When you think about it, this is unprecedented in certain ways. After all, sports clear and wide feature a lot of trash talk and banter between foes, but when you have the opportunity to “write” your taunts down, and they come off as, well, insulting, heads turn. Rightly so, of course, as no one should deserve to be on the receiving end of racism in any form or environment. But this issue of racism toxicity in Dota 2 tournaments might not only turn heads, but open eyes.

Meet Sebastien “7ckngMad” Debs, AKA “Ceb”

A rather popular professional video game player accused of inflammatory language against Russians: the heated exchange, of course, involved a Russian by the handle Maxim going through the typical taunts you’d expect from video game play, which led to rather unpleasant dialogue provided in evidence via screenshot of chat messages. Ceb, however, made a case within two hours of that allegation, stating that other players elevated the situation and of course caused him to lose his temper. The intention was to not target the entire Russian community, of course, but specific players who he deemed were “Russian.”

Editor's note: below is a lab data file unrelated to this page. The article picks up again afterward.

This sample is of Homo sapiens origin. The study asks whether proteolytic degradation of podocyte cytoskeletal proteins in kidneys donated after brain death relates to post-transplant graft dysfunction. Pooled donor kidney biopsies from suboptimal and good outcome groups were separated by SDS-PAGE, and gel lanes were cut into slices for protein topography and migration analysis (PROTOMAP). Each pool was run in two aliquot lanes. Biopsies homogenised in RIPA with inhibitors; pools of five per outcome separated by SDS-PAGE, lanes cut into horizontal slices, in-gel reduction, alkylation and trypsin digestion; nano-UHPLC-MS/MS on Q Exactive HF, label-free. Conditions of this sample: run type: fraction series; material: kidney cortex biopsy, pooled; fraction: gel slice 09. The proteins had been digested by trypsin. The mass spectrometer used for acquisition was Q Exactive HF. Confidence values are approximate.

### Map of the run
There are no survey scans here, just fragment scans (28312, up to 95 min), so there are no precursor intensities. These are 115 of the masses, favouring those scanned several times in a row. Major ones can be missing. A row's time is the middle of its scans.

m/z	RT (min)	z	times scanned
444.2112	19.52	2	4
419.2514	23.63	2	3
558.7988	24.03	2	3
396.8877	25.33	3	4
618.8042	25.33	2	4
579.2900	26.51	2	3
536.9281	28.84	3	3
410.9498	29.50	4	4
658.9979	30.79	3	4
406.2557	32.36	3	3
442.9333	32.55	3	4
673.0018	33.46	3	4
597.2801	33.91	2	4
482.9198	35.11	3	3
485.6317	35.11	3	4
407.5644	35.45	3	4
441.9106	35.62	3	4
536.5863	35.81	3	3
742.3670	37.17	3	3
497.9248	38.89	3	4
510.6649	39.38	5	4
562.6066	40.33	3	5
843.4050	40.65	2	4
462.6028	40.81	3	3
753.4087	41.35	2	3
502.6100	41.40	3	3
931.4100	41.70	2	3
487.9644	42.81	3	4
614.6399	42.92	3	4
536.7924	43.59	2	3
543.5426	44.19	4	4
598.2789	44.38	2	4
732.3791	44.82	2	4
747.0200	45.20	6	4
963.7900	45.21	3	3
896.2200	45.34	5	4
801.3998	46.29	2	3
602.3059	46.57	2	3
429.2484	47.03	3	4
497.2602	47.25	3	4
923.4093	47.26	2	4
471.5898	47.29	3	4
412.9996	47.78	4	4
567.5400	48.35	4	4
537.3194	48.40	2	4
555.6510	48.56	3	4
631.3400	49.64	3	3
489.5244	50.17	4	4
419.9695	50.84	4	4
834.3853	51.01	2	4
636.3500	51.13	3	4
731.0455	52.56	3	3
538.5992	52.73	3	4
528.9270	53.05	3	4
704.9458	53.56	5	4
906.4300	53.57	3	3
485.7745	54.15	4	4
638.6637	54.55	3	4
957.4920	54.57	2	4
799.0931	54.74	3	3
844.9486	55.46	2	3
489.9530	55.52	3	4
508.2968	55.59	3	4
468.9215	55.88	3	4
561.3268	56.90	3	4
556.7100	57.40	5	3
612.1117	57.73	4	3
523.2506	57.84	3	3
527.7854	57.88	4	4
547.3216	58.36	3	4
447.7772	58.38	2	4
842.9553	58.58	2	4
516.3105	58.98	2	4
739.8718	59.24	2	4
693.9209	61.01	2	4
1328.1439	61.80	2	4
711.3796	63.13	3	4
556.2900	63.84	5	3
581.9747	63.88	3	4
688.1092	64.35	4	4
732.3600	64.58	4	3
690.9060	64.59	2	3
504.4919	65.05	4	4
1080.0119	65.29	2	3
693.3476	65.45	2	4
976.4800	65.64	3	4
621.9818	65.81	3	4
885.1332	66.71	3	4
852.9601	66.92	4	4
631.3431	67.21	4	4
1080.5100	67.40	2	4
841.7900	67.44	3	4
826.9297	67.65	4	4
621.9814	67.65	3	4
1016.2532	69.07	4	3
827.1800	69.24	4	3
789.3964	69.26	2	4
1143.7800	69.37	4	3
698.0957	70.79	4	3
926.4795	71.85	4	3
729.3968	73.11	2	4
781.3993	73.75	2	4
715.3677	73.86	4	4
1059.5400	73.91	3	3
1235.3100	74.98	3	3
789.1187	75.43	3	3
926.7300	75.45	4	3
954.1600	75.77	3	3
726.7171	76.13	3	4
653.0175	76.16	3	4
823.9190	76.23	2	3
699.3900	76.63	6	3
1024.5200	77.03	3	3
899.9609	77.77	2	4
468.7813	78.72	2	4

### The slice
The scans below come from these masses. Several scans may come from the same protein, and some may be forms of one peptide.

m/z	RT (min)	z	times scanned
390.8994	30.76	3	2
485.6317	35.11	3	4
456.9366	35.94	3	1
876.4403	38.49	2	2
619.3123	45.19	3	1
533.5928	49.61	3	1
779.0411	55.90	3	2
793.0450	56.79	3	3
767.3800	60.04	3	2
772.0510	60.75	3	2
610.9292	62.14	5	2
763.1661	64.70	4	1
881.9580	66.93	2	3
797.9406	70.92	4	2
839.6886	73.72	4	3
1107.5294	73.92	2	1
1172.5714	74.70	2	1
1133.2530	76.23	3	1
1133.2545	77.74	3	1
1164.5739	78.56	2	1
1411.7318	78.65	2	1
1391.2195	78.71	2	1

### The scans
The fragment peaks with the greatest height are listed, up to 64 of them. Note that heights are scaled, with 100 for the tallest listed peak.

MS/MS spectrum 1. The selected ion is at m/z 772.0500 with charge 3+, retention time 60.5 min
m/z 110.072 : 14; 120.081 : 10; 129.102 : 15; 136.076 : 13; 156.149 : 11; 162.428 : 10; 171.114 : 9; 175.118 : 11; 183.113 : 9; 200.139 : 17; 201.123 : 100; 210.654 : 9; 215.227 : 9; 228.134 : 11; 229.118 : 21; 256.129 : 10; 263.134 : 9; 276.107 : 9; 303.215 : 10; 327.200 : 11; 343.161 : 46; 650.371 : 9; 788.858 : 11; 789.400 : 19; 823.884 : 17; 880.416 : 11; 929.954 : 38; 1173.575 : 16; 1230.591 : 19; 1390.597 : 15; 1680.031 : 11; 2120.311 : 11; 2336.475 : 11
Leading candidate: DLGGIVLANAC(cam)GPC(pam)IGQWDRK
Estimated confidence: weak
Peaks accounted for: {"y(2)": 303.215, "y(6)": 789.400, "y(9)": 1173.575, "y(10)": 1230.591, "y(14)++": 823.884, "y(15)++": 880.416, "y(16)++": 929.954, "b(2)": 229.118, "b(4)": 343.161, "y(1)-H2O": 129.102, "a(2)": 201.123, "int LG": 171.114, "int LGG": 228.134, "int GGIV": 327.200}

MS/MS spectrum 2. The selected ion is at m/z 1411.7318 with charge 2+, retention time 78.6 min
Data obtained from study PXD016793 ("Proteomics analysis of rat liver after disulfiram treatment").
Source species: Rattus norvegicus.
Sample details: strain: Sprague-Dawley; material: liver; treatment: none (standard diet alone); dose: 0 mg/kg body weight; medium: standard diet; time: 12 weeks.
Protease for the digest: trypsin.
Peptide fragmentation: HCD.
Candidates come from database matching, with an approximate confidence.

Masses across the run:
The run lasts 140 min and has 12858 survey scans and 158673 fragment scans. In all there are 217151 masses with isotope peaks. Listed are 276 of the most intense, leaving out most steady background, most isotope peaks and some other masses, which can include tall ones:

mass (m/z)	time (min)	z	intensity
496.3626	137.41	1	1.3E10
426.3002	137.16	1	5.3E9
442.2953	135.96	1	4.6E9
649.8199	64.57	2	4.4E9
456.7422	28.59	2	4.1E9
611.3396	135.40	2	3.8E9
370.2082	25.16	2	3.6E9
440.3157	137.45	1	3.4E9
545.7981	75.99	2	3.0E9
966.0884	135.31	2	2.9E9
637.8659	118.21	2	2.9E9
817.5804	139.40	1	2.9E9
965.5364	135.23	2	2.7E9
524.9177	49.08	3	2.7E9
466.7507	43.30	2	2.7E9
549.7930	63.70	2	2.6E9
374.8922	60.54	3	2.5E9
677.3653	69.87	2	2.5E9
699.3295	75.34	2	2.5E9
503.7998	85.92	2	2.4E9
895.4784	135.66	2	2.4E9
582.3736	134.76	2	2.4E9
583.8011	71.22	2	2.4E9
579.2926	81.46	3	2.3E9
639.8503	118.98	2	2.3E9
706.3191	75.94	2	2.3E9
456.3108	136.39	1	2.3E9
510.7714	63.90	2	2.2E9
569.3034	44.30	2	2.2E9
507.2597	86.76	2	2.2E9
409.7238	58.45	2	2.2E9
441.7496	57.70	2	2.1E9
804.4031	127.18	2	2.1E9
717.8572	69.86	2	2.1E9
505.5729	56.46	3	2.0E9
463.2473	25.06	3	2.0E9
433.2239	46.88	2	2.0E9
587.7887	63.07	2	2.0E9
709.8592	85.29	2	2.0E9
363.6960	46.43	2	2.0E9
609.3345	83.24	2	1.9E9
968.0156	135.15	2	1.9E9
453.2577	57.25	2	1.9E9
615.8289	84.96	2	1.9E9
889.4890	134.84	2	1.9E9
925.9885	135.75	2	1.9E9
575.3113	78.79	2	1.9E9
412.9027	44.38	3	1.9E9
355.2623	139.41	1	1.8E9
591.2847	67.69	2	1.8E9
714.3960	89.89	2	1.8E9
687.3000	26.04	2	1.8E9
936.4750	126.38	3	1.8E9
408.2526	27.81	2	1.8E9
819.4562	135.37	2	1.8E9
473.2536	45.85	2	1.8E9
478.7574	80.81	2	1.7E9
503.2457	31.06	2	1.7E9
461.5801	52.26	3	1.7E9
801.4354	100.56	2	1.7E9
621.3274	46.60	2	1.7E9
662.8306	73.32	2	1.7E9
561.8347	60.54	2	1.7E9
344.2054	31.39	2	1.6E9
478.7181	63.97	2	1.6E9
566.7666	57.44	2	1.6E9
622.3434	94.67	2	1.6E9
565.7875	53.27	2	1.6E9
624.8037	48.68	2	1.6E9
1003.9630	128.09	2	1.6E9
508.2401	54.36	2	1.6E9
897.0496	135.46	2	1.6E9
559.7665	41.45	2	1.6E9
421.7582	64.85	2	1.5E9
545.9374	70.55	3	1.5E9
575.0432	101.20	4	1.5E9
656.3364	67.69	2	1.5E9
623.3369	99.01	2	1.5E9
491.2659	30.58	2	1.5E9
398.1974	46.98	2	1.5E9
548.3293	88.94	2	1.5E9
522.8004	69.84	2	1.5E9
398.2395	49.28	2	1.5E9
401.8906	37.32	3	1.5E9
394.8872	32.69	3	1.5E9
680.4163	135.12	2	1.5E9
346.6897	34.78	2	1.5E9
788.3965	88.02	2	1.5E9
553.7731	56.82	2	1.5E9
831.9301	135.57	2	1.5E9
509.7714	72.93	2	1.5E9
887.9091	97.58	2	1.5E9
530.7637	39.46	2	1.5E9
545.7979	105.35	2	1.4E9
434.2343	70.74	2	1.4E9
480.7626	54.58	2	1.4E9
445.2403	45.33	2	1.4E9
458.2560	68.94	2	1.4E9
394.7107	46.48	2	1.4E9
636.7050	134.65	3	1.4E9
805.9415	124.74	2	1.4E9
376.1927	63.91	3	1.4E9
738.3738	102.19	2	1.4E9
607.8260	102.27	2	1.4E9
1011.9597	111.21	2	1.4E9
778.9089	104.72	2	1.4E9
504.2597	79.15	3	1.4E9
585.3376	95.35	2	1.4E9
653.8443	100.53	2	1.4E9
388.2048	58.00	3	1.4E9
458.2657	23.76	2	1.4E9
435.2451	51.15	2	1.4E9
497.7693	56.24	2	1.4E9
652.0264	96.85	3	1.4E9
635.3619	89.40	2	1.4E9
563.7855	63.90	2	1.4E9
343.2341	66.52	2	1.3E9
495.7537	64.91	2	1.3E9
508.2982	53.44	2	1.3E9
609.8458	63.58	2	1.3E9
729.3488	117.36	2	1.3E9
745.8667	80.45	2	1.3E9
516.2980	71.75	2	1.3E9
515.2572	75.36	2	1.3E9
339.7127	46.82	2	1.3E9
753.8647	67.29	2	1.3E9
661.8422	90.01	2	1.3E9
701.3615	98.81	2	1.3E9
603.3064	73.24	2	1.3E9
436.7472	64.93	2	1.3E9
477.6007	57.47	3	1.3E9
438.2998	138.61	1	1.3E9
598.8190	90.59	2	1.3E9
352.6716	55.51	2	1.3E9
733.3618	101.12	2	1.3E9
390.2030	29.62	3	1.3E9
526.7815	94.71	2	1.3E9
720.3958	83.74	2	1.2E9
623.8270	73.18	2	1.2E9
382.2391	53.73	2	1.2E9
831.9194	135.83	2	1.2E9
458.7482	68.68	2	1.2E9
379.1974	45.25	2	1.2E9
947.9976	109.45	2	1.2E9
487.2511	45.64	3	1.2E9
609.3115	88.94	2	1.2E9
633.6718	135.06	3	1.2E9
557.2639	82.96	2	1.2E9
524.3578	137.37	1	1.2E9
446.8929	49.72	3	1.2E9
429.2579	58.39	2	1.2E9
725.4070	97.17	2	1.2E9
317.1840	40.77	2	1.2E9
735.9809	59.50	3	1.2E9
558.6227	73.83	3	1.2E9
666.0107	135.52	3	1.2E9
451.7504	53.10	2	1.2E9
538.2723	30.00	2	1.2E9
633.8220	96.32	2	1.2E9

We, of Course, Know What You’re Thinking—What’s the Problem?

It, again, seems to be no different than standard trash talk, identifying players in a certain way that, yes, can be misconstrued as racism or discrimination especially if you read between the lines—especially if the comments were in writing. However, you begin to wonder when it gets too far—how do you fix it? You might think that something this heinous couldn’t be fixed, and that’s precisely why many see it as a problem—one little exchange of trash talk and a mention of anything remotely racist or discriminating can turn into a disaster, piling on more insults that were most likely intended to be harmless, but simply got worse.

This Is Honestly Why One Player, “Solo,” Still Had a Problem With Ceb’s Behavior

Alexei “Solo” Berezin of Virtus.pro even started that you “simply can’t say these things no matter what caused them.” It’s like being in a digital chat room. Somehow what you say (or in this case write) spreads like even more wildfire, like a virus, already infectious given the comfort of being behind the screen and not having to face the hurt or anger of the one dealing with the slurs. In other words, it’s much easier to slander someone online than in person. There’s a very gray area between “trash talk” and downright libel.

We, of Course, Know What You’re Thinking—What’s the Problem?

Ceb recently discussed amends, stating he was ashamed of his emotions getting the better of himself as well as offending so many people due to his popularity. You can understand that, and for certain this at least gets the train moving forward to a station of peaceful discourse and not calamity, but it wil take some obvious time as Ceb faces plenty of issues for his actions (which, yes, indeed, there were more than just the “Russian comment” incident). However, the real good news is that everyone’s very much receptive to turn the situation into a positive future for e-sports as a whole, most notably for Dota 2.